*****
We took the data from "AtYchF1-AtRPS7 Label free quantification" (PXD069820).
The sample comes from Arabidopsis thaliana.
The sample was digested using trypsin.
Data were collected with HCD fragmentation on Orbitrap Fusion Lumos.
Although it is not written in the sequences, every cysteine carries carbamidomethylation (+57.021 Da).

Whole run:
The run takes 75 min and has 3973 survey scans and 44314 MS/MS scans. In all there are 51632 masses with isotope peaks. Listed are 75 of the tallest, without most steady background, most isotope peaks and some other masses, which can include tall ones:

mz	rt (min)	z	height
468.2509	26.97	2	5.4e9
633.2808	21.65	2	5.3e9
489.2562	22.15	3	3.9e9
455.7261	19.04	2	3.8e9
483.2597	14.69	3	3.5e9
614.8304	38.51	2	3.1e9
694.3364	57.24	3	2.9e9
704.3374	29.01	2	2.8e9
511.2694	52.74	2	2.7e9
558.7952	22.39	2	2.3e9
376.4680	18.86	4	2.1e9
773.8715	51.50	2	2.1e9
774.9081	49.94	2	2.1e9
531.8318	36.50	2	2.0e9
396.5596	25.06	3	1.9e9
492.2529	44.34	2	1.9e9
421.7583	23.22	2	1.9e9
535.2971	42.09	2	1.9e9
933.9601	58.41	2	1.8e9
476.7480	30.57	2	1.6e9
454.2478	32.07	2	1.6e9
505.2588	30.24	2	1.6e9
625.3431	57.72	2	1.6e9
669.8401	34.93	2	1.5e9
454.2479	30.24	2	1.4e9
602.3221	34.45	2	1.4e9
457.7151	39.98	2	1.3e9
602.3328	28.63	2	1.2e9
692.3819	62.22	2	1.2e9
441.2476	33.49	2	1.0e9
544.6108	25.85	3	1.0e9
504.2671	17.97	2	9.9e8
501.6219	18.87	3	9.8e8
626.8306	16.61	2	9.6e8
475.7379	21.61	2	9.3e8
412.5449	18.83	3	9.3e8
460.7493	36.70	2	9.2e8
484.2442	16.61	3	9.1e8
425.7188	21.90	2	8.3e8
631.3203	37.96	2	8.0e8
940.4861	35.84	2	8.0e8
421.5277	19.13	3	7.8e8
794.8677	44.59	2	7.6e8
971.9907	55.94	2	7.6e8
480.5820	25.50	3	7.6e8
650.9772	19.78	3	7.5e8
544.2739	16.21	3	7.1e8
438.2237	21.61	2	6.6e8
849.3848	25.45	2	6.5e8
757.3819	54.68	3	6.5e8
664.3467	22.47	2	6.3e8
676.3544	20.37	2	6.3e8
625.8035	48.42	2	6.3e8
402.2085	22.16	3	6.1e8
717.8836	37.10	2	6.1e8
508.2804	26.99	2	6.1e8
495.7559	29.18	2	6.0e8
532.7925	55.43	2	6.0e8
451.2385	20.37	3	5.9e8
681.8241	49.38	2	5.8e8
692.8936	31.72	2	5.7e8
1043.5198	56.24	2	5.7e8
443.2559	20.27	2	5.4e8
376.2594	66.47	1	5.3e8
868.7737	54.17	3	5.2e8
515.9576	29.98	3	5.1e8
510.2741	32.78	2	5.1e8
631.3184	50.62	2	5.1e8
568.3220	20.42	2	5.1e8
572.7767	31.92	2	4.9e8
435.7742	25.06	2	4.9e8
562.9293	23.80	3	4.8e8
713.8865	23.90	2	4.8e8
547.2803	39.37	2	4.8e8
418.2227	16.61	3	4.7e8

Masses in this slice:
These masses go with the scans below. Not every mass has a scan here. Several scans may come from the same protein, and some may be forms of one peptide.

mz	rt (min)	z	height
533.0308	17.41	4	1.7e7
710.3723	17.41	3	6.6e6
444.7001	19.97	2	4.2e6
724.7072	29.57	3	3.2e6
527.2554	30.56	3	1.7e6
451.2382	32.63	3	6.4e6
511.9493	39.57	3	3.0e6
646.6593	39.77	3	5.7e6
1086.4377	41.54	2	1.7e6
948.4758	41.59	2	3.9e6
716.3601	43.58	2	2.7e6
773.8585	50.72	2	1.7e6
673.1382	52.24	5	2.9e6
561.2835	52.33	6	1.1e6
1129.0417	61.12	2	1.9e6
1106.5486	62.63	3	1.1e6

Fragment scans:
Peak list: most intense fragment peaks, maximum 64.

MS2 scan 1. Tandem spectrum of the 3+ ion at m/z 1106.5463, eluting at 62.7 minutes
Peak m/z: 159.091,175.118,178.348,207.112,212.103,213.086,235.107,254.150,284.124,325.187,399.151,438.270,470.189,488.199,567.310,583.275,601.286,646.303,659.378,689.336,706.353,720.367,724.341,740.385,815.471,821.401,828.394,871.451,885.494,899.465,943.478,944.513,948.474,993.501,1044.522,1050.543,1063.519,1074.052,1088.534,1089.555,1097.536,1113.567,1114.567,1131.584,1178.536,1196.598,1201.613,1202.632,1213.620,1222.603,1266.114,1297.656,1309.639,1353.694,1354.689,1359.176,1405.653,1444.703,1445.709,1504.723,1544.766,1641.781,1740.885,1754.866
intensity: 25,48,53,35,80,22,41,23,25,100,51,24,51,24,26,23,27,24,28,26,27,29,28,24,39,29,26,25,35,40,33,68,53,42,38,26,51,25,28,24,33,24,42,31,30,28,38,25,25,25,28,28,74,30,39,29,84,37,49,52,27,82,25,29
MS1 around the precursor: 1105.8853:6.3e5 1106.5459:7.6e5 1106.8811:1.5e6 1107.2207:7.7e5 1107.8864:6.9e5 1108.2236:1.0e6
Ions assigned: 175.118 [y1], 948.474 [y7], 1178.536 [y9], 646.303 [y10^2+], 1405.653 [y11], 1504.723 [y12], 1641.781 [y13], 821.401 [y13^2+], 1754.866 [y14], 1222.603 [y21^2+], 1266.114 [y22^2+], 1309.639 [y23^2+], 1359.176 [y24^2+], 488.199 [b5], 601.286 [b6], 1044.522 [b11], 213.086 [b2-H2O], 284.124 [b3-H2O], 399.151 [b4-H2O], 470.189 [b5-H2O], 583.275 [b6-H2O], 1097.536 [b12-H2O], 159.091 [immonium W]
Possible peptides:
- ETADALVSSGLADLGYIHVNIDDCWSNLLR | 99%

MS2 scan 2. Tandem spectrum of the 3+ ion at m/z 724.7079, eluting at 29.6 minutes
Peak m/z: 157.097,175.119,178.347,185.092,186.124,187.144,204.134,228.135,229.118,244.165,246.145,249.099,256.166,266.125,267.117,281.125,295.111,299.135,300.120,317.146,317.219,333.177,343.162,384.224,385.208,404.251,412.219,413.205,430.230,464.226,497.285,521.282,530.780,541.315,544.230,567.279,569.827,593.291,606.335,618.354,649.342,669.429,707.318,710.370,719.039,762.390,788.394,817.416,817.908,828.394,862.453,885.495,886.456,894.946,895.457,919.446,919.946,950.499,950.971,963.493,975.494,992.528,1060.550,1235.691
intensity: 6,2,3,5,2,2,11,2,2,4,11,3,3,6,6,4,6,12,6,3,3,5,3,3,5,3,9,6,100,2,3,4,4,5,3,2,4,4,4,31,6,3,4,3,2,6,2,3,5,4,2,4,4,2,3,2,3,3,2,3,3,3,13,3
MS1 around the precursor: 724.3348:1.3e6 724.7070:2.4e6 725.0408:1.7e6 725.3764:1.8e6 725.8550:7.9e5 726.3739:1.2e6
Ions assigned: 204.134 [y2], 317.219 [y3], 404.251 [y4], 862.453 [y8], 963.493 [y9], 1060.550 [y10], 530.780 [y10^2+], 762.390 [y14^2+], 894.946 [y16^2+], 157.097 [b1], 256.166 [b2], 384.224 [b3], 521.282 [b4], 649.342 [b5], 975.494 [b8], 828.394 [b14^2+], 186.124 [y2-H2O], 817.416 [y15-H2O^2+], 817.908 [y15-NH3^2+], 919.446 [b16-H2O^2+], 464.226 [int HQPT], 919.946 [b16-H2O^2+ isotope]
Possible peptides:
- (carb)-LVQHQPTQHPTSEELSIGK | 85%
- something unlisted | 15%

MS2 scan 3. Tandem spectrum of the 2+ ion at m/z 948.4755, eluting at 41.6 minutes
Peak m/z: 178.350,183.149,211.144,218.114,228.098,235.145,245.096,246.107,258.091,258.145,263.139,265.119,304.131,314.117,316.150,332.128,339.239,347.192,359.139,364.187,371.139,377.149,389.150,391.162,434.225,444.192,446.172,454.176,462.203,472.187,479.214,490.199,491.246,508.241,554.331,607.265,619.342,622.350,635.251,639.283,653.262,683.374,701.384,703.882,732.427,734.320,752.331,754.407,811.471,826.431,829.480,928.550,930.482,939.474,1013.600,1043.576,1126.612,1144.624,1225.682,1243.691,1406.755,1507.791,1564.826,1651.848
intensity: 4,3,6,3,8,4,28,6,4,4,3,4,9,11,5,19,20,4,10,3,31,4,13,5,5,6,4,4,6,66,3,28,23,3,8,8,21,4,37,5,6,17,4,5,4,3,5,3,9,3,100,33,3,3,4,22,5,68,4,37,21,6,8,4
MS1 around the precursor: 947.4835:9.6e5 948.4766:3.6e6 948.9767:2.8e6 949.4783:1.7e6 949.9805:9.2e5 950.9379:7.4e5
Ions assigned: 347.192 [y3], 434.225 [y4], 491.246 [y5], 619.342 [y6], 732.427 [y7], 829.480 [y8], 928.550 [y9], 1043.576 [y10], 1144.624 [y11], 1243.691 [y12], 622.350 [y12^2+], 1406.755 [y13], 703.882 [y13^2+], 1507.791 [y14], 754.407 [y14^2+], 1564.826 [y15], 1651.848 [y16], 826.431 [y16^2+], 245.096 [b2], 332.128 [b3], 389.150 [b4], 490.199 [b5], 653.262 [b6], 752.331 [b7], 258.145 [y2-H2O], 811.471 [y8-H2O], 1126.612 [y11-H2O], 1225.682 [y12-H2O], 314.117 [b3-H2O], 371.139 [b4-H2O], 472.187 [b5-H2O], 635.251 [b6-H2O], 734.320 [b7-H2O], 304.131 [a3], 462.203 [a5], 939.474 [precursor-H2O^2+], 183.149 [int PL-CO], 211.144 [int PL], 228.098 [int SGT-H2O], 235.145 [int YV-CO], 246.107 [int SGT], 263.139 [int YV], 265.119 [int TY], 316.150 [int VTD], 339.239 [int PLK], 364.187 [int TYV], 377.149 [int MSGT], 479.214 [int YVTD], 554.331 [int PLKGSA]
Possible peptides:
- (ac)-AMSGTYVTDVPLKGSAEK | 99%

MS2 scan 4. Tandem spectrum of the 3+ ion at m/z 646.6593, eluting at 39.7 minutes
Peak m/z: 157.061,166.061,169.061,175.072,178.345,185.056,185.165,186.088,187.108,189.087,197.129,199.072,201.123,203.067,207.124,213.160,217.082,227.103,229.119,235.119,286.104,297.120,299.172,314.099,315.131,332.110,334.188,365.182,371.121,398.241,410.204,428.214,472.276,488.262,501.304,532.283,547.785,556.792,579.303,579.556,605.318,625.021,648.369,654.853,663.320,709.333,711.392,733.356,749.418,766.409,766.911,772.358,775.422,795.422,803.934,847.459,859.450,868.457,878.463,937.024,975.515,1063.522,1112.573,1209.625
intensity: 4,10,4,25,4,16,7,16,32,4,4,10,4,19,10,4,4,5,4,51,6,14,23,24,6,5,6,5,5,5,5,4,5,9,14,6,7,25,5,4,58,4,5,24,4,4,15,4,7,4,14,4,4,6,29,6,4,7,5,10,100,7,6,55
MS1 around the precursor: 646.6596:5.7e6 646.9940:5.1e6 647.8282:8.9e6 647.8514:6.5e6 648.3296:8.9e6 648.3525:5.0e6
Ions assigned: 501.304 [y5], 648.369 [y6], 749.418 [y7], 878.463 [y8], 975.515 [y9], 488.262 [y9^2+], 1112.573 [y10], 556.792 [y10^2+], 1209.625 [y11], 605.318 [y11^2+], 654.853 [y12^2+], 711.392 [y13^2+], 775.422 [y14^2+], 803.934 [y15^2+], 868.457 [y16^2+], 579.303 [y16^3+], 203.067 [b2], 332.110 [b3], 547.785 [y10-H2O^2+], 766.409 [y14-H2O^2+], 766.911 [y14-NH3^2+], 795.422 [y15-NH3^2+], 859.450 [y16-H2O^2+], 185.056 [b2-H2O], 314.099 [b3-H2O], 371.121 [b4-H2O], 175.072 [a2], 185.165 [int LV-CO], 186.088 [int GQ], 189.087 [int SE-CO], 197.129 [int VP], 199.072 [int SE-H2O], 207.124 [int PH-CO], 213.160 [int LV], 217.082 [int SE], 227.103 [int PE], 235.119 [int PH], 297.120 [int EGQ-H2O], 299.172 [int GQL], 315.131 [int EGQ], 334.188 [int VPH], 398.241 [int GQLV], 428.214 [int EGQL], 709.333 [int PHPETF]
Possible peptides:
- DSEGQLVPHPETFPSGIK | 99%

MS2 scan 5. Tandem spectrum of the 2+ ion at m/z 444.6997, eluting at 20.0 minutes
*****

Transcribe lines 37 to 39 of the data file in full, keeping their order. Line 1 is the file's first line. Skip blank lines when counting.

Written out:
692.3819	62.22	2	1.2e9
441.2476	33.49	2	1.0e9
544.6108	25.85	3	1.0e9